The decision is in but the impact is unclear.
The Supreme Court's basic upholding of the constitutionality of the health-care law on Thursday handed President Barack Obama and congressional Democrats a clear political victory.
But at the same time, the 5-4 decision only upholds the law for now. Its ultimate fate will be determined by which party controls the White House and Congress after the November elections.
And that gives Republican challenger Mitt Romney and congressional Republican candidates more ammunition for appealing to like-minded voters, firepower they would have lost had the law been overturned.
"Obamacare was bad policy yesterday, it's bad policy today," Romney said after the ruling, which he called incorrect. With the Capitol behind him, he pledged "to replace President Obama" and work to replace the law.
Obama called the ruling "a victory for people all over the country" and told reporters, "We will continue to implement this law."
Most of the law's mandates, including the requirement that most Americans carry health insurance or pay a penalty, don't take effect until 2014. So it remains a potent campaign issue.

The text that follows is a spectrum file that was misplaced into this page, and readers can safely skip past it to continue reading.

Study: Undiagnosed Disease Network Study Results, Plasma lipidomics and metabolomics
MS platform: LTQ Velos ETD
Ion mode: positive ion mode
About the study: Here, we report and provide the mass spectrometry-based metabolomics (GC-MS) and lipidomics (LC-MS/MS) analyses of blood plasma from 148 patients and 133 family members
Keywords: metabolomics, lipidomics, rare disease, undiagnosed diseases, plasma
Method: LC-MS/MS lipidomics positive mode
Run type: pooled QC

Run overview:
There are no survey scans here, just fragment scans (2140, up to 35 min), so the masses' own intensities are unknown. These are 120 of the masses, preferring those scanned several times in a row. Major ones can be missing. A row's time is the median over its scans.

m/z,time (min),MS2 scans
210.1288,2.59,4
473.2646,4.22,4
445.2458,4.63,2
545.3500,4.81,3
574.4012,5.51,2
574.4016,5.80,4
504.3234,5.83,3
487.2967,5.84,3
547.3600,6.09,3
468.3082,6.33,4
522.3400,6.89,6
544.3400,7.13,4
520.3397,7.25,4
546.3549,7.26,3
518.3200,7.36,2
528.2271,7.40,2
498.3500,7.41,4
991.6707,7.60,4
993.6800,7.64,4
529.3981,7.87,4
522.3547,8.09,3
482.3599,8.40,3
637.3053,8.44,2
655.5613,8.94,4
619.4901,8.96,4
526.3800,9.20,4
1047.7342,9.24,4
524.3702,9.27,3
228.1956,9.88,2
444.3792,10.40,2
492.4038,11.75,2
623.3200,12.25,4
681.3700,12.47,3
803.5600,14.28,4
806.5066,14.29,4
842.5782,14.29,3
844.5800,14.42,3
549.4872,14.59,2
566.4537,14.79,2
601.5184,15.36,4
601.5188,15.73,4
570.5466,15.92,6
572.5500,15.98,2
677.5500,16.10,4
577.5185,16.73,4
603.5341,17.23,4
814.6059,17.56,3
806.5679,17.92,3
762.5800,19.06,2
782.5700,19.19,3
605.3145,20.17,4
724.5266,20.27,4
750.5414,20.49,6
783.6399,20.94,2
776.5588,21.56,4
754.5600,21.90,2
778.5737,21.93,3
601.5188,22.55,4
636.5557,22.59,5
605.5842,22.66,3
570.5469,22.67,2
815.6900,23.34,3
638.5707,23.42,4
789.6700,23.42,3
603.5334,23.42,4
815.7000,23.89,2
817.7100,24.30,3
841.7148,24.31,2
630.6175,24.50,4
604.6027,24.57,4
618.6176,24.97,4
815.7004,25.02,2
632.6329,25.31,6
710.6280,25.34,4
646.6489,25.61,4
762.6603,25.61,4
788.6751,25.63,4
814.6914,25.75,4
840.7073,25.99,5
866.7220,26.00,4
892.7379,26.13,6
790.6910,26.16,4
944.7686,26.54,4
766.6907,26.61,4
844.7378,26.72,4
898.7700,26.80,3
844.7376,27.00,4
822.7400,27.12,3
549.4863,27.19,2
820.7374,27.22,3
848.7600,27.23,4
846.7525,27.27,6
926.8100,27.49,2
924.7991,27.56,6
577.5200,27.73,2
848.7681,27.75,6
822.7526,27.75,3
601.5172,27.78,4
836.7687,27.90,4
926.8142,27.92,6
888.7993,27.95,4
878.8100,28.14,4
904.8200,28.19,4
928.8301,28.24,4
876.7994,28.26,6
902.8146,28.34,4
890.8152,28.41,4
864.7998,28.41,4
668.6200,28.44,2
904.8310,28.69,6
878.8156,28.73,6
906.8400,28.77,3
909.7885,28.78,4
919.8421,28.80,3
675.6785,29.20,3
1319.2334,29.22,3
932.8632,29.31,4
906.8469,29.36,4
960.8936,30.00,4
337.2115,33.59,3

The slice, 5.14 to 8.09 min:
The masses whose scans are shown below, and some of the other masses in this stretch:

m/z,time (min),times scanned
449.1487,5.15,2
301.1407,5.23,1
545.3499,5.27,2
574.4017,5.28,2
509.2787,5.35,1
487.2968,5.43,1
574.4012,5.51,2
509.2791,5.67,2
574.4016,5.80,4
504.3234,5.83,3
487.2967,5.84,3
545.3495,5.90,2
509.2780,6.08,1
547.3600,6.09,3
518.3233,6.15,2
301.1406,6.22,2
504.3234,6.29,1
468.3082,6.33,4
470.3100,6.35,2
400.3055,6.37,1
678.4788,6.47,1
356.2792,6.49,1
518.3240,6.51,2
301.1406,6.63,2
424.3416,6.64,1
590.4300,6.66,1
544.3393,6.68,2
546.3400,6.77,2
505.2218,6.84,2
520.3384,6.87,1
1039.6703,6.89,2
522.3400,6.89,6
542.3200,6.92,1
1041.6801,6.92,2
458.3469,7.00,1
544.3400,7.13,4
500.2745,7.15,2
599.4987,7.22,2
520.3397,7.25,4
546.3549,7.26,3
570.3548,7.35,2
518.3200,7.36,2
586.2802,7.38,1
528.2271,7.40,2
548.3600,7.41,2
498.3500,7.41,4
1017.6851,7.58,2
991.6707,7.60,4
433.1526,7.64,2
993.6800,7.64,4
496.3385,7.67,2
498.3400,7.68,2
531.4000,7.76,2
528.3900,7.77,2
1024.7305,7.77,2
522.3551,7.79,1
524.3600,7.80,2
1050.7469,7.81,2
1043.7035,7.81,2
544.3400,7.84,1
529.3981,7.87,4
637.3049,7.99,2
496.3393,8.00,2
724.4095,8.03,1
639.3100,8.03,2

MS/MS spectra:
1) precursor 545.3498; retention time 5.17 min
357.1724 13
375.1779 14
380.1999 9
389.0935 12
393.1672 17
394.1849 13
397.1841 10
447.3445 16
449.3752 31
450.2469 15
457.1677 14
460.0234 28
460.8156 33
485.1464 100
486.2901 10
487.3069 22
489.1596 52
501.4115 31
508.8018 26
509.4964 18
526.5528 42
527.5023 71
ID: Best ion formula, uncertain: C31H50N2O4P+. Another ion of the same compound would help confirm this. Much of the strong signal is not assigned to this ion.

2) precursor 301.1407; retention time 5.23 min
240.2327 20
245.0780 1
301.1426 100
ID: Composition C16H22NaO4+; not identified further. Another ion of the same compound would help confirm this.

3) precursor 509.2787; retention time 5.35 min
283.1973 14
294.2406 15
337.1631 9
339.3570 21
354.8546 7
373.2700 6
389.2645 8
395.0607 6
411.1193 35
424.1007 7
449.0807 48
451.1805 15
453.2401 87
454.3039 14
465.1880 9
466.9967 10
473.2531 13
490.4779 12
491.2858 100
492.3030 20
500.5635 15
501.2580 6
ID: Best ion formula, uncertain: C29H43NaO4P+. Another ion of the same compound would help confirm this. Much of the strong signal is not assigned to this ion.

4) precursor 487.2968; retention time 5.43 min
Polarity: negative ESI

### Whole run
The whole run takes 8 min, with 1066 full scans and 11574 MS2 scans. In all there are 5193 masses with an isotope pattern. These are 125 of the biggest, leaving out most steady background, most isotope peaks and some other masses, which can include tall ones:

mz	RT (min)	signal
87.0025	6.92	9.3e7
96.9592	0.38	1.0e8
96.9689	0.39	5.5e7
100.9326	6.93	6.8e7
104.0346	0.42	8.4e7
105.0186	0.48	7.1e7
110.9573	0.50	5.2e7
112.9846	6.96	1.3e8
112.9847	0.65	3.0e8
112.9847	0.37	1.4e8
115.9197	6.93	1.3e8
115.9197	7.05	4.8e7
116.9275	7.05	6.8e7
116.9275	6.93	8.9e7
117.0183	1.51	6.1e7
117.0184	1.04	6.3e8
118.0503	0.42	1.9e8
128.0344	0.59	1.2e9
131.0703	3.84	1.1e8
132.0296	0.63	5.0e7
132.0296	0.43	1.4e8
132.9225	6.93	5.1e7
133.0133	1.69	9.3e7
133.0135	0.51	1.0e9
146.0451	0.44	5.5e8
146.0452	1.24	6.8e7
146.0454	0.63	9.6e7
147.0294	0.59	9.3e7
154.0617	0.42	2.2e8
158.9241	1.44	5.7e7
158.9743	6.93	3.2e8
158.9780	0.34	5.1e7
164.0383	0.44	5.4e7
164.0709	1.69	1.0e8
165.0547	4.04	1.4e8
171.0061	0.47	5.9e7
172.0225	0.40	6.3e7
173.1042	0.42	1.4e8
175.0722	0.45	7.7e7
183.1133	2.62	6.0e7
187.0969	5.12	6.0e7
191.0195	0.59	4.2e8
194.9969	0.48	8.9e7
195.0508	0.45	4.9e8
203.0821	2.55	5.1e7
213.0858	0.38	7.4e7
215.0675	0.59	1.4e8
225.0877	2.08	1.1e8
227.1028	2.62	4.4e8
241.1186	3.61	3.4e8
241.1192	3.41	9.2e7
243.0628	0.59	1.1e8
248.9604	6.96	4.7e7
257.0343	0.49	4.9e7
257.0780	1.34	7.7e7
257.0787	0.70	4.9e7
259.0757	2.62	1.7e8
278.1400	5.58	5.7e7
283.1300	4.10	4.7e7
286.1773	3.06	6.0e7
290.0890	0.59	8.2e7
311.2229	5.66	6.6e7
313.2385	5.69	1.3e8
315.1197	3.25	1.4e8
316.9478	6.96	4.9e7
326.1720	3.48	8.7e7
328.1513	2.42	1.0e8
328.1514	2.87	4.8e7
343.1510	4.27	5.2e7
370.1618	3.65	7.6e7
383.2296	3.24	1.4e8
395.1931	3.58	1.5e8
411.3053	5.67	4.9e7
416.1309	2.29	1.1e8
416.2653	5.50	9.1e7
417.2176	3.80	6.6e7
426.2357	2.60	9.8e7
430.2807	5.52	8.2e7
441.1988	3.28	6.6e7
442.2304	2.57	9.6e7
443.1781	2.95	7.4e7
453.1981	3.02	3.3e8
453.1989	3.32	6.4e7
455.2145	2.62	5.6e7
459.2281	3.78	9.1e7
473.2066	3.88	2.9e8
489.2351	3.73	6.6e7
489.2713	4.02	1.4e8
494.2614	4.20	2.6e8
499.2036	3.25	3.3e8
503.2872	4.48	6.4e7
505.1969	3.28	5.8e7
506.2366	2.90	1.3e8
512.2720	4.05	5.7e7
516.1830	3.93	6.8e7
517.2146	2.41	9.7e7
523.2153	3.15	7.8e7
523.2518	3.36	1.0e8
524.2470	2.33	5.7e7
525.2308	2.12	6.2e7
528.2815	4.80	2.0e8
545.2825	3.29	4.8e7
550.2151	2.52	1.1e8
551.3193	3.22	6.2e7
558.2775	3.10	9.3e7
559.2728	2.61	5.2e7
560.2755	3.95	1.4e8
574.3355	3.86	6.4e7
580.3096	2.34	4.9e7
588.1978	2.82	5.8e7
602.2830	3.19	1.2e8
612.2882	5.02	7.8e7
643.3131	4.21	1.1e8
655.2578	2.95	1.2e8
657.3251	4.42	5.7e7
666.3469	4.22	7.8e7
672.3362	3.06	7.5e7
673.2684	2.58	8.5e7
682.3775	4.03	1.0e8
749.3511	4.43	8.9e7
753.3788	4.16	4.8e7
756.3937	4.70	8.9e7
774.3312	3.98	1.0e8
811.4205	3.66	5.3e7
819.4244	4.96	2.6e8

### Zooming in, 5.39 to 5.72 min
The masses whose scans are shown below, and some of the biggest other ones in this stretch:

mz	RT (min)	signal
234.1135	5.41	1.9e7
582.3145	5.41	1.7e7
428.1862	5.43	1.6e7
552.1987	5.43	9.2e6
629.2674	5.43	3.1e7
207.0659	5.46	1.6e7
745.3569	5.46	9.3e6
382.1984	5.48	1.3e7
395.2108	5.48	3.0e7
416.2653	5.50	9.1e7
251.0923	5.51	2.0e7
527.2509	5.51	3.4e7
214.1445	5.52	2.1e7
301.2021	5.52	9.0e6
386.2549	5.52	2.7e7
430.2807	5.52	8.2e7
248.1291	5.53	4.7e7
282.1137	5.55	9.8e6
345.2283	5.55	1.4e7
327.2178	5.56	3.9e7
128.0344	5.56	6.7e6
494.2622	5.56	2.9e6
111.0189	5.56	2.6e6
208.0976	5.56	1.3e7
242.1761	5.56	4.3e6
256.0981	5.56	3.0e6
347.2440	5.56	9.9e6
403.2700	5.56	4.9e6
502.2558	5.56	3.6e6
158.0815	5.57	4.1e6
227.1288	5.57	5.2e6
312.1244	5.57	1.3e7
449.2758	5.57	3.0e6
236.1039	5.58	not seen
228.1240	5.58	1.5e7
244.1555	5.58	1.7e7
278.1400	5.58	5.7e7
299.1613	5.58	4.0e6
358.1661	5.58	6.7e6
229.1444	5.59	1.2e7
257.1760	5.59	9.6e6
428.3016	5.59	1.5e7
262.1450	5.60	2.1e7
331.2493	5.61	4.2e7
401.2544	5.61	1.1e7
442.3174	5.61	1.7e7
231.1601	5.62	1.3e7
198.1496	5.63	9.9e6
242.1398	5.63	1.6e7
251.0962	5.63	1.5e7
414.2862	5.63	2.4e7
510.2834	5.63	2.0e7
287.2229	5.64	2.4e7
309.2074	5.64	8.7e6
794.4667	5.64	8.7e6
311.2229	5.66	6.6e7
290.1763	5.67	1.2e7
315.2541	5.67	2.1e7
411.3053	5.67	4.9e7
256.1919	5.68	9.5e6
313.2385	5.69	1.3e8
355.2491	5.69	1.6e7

At the same time, health care legislation has never been at the top of the list of voter concerns. The economy is.
And its sluggishness was underscored again on Thursday by two lackluster government reports.
One showed the economy grew at just a 1.9 percent annual rate in the first three months of the year, a weak pace that few economists see improving much before Election Day. The other showed a decline in the number of people seeking U.S. unemployment benefits last week — but only slightly from the week before.
On Thursday, Obama visited wounded troops at the Walter Reed National Military Medical Center in Bethesda, Md. Romney was heading to New York City for a fundraiser.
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